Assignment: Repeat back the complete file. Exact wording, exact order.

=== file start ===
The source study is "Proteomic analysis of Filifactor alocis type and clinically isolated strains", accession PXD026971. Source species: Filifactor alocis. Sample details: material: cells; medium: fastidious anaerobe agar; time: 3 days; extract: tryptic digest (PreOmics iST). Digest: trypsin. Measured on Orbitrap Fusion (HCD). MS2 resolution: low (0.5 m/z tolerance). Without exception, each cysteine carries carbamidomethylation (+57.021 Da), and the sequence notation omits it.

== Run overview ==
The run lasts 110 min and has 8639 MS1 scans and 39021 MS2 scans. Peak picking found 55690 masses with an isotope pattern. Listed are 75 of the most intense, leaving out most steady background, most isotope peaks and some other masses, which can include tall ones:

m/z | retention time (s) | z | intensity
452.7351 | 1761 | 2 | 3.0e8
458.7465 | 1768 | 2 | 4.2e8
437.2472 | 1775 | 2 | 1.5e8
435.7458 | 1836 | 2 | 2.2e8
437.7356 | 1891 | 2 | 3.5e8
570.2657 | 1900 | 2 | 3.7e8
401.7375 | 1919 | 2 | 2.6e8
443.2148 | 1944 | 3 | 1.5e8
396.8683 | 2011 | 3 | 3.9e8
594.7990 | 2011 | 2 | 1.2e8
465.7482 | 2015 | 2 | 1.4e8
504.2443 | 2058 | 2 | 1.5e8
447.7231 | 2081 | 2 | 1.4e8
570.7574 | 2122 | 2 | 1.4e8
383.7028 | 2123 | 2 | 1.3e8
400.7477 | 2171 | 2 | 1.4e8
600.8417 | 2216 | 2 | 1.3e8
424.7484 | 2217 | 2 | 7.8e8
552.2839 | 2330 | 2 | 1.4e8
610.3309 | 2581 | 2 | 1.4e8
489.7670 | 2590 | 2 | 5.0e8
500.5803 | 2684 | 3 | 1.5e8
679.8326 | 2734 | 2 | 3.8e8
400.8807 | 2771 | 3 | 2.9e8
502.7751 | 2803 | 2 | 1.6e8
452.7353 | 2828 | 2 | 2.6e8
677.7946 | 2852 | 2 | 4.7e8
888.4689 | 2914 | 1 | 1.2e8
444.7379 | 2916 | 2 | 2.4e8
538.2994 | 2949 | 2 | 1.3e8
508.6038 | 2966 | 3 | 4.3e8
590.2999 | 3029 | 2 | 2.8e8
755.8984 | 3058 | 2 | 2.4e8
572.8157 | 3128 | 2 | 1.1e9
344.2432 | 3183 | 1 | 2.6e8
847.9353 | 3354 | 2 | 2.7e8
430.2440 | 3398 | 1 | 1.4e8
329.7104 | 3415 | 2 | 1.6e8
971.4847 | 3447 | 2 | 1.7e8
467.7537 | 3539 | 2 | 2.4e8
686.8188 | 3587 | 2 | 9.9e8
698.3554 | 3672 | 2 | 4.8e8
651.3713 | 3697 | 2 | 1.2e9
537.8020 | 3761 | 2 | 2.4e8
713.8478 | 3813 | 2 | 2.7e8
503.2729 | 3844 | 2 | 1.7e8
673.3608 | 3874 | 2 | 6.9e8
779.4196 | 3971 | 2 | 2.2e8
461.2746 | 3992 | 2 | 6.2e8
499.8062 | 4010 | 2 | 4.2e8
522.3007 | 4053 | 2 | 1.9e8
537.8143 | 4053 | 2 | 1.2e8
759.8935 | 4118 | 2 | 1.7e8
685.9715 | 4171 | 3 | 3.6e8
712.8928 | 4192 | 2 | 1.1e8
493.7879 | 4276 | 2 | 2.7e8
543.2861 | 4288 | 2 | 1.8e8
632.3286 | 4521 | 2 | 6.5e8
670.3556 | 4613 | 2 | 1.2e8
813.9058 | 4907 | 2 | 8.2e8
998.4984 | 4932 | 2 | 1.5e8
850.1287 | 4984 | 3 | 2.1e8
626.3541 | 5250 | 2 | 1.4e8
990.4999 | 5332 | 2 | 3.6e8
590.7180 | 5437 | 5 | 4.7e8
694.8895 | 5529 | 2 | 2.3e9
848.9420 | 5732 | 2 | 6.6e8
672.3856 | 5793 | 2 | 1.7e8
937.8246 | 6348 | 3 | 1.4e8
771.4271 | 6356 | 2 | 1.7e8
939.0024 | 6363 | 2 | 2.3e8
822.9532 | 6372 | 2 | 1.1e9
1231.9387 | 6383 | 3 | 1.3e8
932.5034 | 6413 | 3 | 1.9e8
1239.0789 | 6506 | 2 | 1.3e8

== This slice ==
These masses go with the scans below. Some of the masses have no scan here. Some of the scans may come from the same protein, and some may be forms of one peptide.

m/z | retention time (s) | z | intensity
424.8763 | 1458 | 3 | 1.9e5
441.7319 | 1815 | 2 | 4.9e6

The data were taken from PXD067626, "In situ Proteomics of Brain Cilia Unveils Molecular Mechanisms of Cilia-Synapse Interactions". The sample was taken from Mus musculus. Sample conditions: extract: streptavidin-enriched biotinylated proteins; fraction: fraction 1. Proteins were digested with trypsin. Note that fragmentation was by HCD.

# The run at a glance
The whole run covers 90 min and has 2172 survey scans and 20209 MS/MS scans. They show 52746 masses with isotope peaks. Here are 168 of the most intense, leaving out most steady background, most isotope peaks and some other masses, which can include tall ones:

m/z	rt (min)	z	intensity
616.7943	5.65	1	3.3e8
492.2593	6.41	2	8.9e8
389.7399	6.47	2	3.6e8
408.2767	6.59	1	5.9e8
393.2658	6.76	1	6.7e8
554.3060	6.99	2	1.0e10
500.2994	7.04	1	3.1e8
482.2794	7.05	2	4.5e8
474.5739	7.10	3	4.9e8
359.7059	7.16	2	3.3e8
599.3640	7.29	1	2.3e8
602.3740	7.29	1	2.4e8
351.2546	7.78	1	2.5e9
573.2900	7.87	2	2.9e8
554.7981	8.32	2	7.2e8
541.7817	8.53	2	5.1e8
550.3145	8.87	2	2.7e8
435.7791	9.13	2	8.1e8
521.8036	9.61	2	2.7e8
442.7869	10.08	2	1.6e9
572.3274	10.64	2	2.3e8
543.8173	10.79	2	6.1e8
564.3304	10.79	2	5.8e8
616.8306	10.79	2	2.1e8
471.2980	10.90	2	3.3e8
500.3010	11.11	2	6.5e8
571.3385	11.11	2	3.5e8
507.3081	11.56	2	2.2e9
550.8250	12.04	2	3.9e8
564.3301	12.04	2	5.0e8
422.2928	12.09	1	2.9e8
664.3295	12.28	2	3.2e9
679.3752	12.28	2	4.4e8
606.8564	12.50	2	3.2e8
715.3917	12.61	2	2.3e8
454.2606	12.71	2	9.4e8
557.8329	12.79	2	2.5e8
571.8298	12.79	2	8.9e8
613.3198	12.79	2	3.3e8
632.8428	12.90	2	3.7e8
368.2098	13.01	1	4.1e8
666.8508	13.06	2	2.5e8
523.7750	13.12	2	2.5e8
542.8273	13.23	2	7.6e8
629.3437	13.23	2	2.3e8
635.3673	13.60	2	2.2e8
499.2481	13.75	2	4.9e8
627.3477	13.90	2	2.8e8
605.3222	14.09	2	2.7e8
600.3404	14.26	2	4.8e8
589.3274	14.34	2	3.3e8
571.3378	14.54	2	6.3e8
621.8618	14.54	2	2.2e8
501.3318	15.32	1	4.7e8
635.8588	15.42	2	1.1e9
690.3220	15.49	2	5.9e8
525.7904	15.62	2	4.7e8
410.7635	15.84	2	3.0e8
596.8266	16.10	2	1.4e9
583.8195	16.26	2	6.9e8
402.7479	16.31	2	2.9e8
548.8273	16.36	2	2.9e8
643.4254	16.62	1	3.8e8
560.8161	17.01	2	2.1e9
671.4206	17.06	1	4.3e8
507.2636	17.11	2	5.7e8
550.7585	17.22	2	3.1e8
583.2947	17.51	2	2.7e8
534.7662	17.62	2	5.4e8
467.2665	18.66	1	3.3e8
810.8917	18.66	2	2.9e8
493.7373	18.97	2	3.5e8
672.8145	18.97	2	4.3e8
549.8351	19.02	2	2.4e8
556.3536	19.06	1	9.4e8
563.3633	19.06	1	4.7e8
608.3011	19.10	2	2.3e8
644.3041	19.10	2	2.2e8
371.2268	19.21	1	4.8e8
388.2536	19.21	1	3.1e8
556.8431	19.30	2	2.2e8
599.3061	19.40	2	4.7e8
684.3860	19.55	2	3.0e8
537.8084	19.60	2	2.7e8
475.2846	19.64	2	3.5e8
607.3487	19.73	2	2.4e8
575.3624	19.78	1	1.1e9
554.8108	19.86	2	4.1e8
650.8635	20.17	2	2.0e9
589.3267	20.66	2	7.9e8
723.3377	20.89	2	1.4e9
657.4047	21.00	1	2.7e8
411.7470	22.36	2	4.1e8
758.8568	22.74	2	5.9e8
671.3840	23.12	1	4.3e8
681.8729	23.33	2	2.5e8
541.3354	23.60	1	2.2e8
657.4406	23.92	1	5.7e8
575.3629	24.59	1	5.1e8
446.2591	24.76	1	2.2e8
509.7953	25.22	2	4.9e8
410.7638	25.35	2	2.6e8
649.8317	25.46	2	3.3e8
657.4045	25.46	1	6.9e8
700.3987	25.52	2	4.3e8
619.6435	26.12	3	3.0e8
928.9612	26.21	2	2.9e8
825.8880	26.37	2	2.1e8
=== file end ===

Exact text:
The source study is "Proteomic analysis of Filifactor alocis type and clinically isolated strains", accession PXD026971. Source species: Filifactor alocis. Sample details: material: cells; medium: fastidious anaerobe agar; time: 3 days; extract: tryptic digest (PreOmics iST). Digest: trypsin. Measured on Orbitrap Fusion (HCD). MS2 resolution: low (0.5 m/z tolerance). Without exception, each cysteine carries carbamidomethylation (+57.021 Da), and the sequence notation omits it.

== Run overview ==
The run lasts 110 min and has 8639 MS1 scans and 39021 MS2 scans. Peak picking found 55690 masses with an isotope pattern. Listed are 75 of the most intense, leaving out most steady background, most isotope peaks and some other masses, which can include tall ones:

m/z | retention time (s) | z | intensity
452.7351 | 1761 | 2 | 3.0e8
458.7465 | 1768 | 2 | 4.2e8
437.2472 | 1775 | 2 | 1.5e8
435.7458 | 1836 | 2 | 2.2e8
437.7356 | 1891 | 2 | 3.5e8
570.2657 | 1900 | 2 | 3.7e8
401.7375 | 1919 | 2 | 2.6e8
443.2148 | 1944 | 3 | 1.5e8
396.8683 | 2011 | 3 | 3.9e8
594.7990 | 2011 | 2 | 1.2e8
465.7482 | 2015 | 2 | 1.4e8
504.2443 | 2058 | 2 | 1.5e8
447.7231 | 2081 | 2 | 1.4e8
570.7574 | 2122 | 2 | 1.4e8
383.7028 | 2123 | 2 | 1.3e8
400.7477 | 2171 | 2 | 1.4e8
600.8417 | 2216 | 2 | 1.3e8
424.7484 | 2217 | 2 | 7.8e8
552.2839 | 2330 | 2 | 1.4e8
610.3309 | 2581 | 2 | 1.4e8
489.7670 | 2590 | 2 | 5.0e8
500.5803 | 2684 | 3 | 1.5e8
679.8326 | 2734 | 2 | 3.8e8
400.8807 | 2771 | 3 | 2.9e8
502.7751 | 2803 | 2 | 1.6e8
452.7353 | 2828 | 2 | 2.6e8
677.7946 | 2852 | 2 | 4.7e8
888.4689 | 2914 | 1 | 1.2e8
444.7379 | 2916 | 2 | 2.4e8
538.2994 | 2949 | 2 | 1.3e8
508.6038 | 2966 | 3 | 4.3e8
590.2999 | 3029 | 2 | 2.8e8
755.8984 | 3058 | 2 | 2.4e8
572.8157 | 3128 | 2 | 1.1e9
344.2432 | 3183 | 1 | 2.6e8
847.9353 | 3354 | 2 | 2.7e8
430.2440 | 3398 | 1 | 1.4e8
329.7104 | 3415 | 2 | 1.6e8
971.4847 | 3447 | 2 | 1.7e8
467.7537 | 3539 | 2 | 2.4e8
686.8188 | 3587 | 2 | 9.9e8
698.3554 | 3672 | 2 | 4.8e8
651.3713 | 3697 | 2 | 1.2e9
537.8020 | 3761 | 2 | 2.4e8
713.8478 | 3813 | 2 | 2.7e8
503.2729 | 3844 | 2 | 1.7e8
673.3608 | 3874 | 2 | 6.9e8
779.4196 | 3971 | 2 | 2.2e8
461.2746 | 3992 | 2 | 6.2e8
499.8062 | 4010 | 2 | 4.2e8
522.3007 | 4053 | 2 | 1.9e8
537.8143 | 4053 | 2 | 1.2e8
759.8935 | 4118 | 2 | 1.7e8
685.9715 | 4171 | 3 | 3.6e8
712.8928 | 4192 | 2 | 1.1e8
493.7879 | 4276 | 2 | 2.7e8
543.2861 | 4288 | 2 | 1.8e8
632.3286 | 4521 | 2 | 6.5e8
670.3556 | 4613 | 2 | 1.2e8
813.9058 | 4907 | 2 | 8.2e8
998.4984 | 4932 | 2 | 1.5e8
850.1287 | 4984 | 3 | 2.1e8
626.3541 | 5250 | 2 | 1.4e8
990.4999 | 5332 | 2 | 3.6e8
590.7180 | 5437 | 5 | 4.7e8
694.8895 | 5529 | 2 | 2.3e9
848.9420 | 5732 | 2 | 6.6e8
672.3856 | 5793 | 2 | 1.7e8
937.8246 | 6348 | 3 | 1.4e8
771.4271 | 6356 | 2 | 1.7e8
939.0024 | 6363 | 2 | 2.3e8
822.9532 | 6372 | 2 | 1.1e9
1231.9387 | 6383 | 3 | 1.3e8
932.5034 | 6413 | 3 | 1.9e8
1239.0789 | 6506 | 2 | 1.3e8

== This slice ==
These masses go with the scans below. Some of the masses have no scan here. Some of the scans may come from the same protein, and some may be forms of one peptide.

m/z | retention time (s) | z | intensity
424.8763 | 1458 | 3 | 1.9e5
441.7319 | 1815 | 2 | 4.9e6

The data were taken from PXD067626, "In situ Proteomics of Brain Cilia Unveils Molecular Mechanisms of Cilia-Synapse Interactions". The sample was taken from Mus musculus. Sample conditions: extract: streptavidin-enriched biotinylated proteins; fraction: fraction 1. Proteins were digested with trypsin. Note that fragmentation was by HCD.

# The run at a glance
The whole run covers 90 min and has 2172 survey scans and 20209 MS/MS scans. They show 52746 masses with isotope peaks. Here are 168 of the most intense, leaving out most steady background, most isotope peaks and some other masses, which can include tall ones:

m/z	rt (min)	z	intensity
616.7943	5.65	1	3.3e8
492.2593	6.41	2	8.9e8
389.7399	6.47	2	3.6e8
408.2767	6.59	1	5.9e8
393.2658	6.76	1	6.7e8
554.3060	6.99	2	1.0e10
500.2994	7.04	1	3.1e8
482.2794	7.05	2	4.5e8
474.5739	7.10	3	4.9e8
359.7059	7.16	2	3.3e8
599.3640	7.29	1	2.3e8
602.3740	7.29	1	2.4e8
351.2546	7.78	1	2.5e9
573.2900	7.87	2	2.9e8
554.7981	8.32	2	7.2e8
541.7817	8.53	2	5.1e8
550.3145	8.87	2	2.7e8
435.7791	9.13	2	8.1e8
521.8036	9.61	2	2.7e8
442.7869	10.08	2	1.6e9
572.3274	10.64	2	2.3e8
543.8173	10.79	2	6.1e8
564.3304	10.79	2	5.8e8
616.8306	10.79	2	2.1e8
471.2980	10.90	2	3.3e8
500.3010	11.11	2	6.5e8
571.3385	11.11	2	3.5e8
507.3081	11.56	2	2.2e9
550.8250	12.04	2	3.9e8
564.3301	12.04	2	5.0e8
422.2928	12.09	1	2.9e8
664.3295	12.28	2	3.2e9
679.3752	12.28	2	4.4e8
606.8564	12.50	2	3.2e8
715.3917	12.61	2	2.3e8
454.2606	12.71	2	9.4e8
557.8329	12.79	2	2.5e8
571.8298	12.79	2	8.9e8
613.3198	12.79	2	3.3e8
632.8428	12.90	2	3.7e8
368.2098	13.01	1	4.1e8
666.8508	13.06	2	2.5e8
523.7750	13.12	2	2.5e8
542.8273	13.23	2	7.6e8
629.3437	13.23	2	2.3e8
635.3673	13.60	2	2.2e8
499.2481	13.75	2	4.9e8
627.3477	13.90	2	2.8e8
605.3222	14.09	2	2.7e8
600.3404	14.26	2	4.8e8
589.3274	14.34	2	3.3e8
571.3378	14.54	2	6.3e8
621.8618	14.54	2	2.2e8
501.3318	15.32	1	4.7e8
635.8588	15.42	2	1.1e9
690.3220	15.49	2	5.9e8
525.7904	15.62	2	4.7e8
410.7635	15.84	2	3.0e8
596.8266	16.10	2	1.4e9
583.8195	16.26	2	6.9e8
402.7479	16.31	2	2.9e8
548.8273	16.36	2	2.9e8
643.4254	16.62	1	3.8e8
560.8161	17.01	2	2.1e9
671.4206	17.06	1	4.3e8
507.2636	17.11	2	5.7e8
550.7585	17.22	2	3.1e8
583.2947	17.51	2	2.7e8
534.7662	17.62	2	5.4e8
467.2665	18.66	1	3.3e8
810.8917	18.66	2	2.9e8
493.7373	18.97	2	3.5e8
672.8145	18.97	2	4.3e8
549.8351	19.02	2	2.4e8
556.3536	19.06	1	9.4e8
563.3633	19.06	1	4.7e8
608.3011	19.10	2	2.3e8
644.3041	19.10	2	2.2e8
371.2268	19.21	1	4.8e8
388.2536	19.21	1	3.1e8
556.8431	19.30	2	2.2e8
599.3061	19.40	2	4.7e8
684.3860	19.55	2	3.0e8
537.8084	19.60	2	2.7e8
475.2846	19.64	2	3.5e8
607.3487	19.73	2	2.4e8
575.3624	19.78	1	1.1e9
554.8108	19.86	2	4.1e8
650.8635	20.17	2	2.0e9
589.3267	20.66	2	7.9e8
723.3377	20.89	2	1.4e9
657.4047	21.00	1	2.7e8
411.7470	22.36	2	4.1e8
758.8568	22.74	2	5.9e8
671.3840	23.12	1	4.3e8
681.8729	23.33	2	2.5e8
541.3354	23.60	1	2.2e8
657.4406	23.92	1	5.7e8
575.3629	24.59	1	5.1e8
446.2591	24.76	1	2.2e8
509.7953	25.22	2	4.9e8
410.7638	25.35	2	2.6e8
649.8317	25.46	2	3.3e8
657.4045	25.46	1	6.9e8
700.3987	25.52	2	4.3e8
619.6435	26.12	3	3.0e8
928.9612	26.21	2	2.9e8
825.8880	26.37	2	2.1e8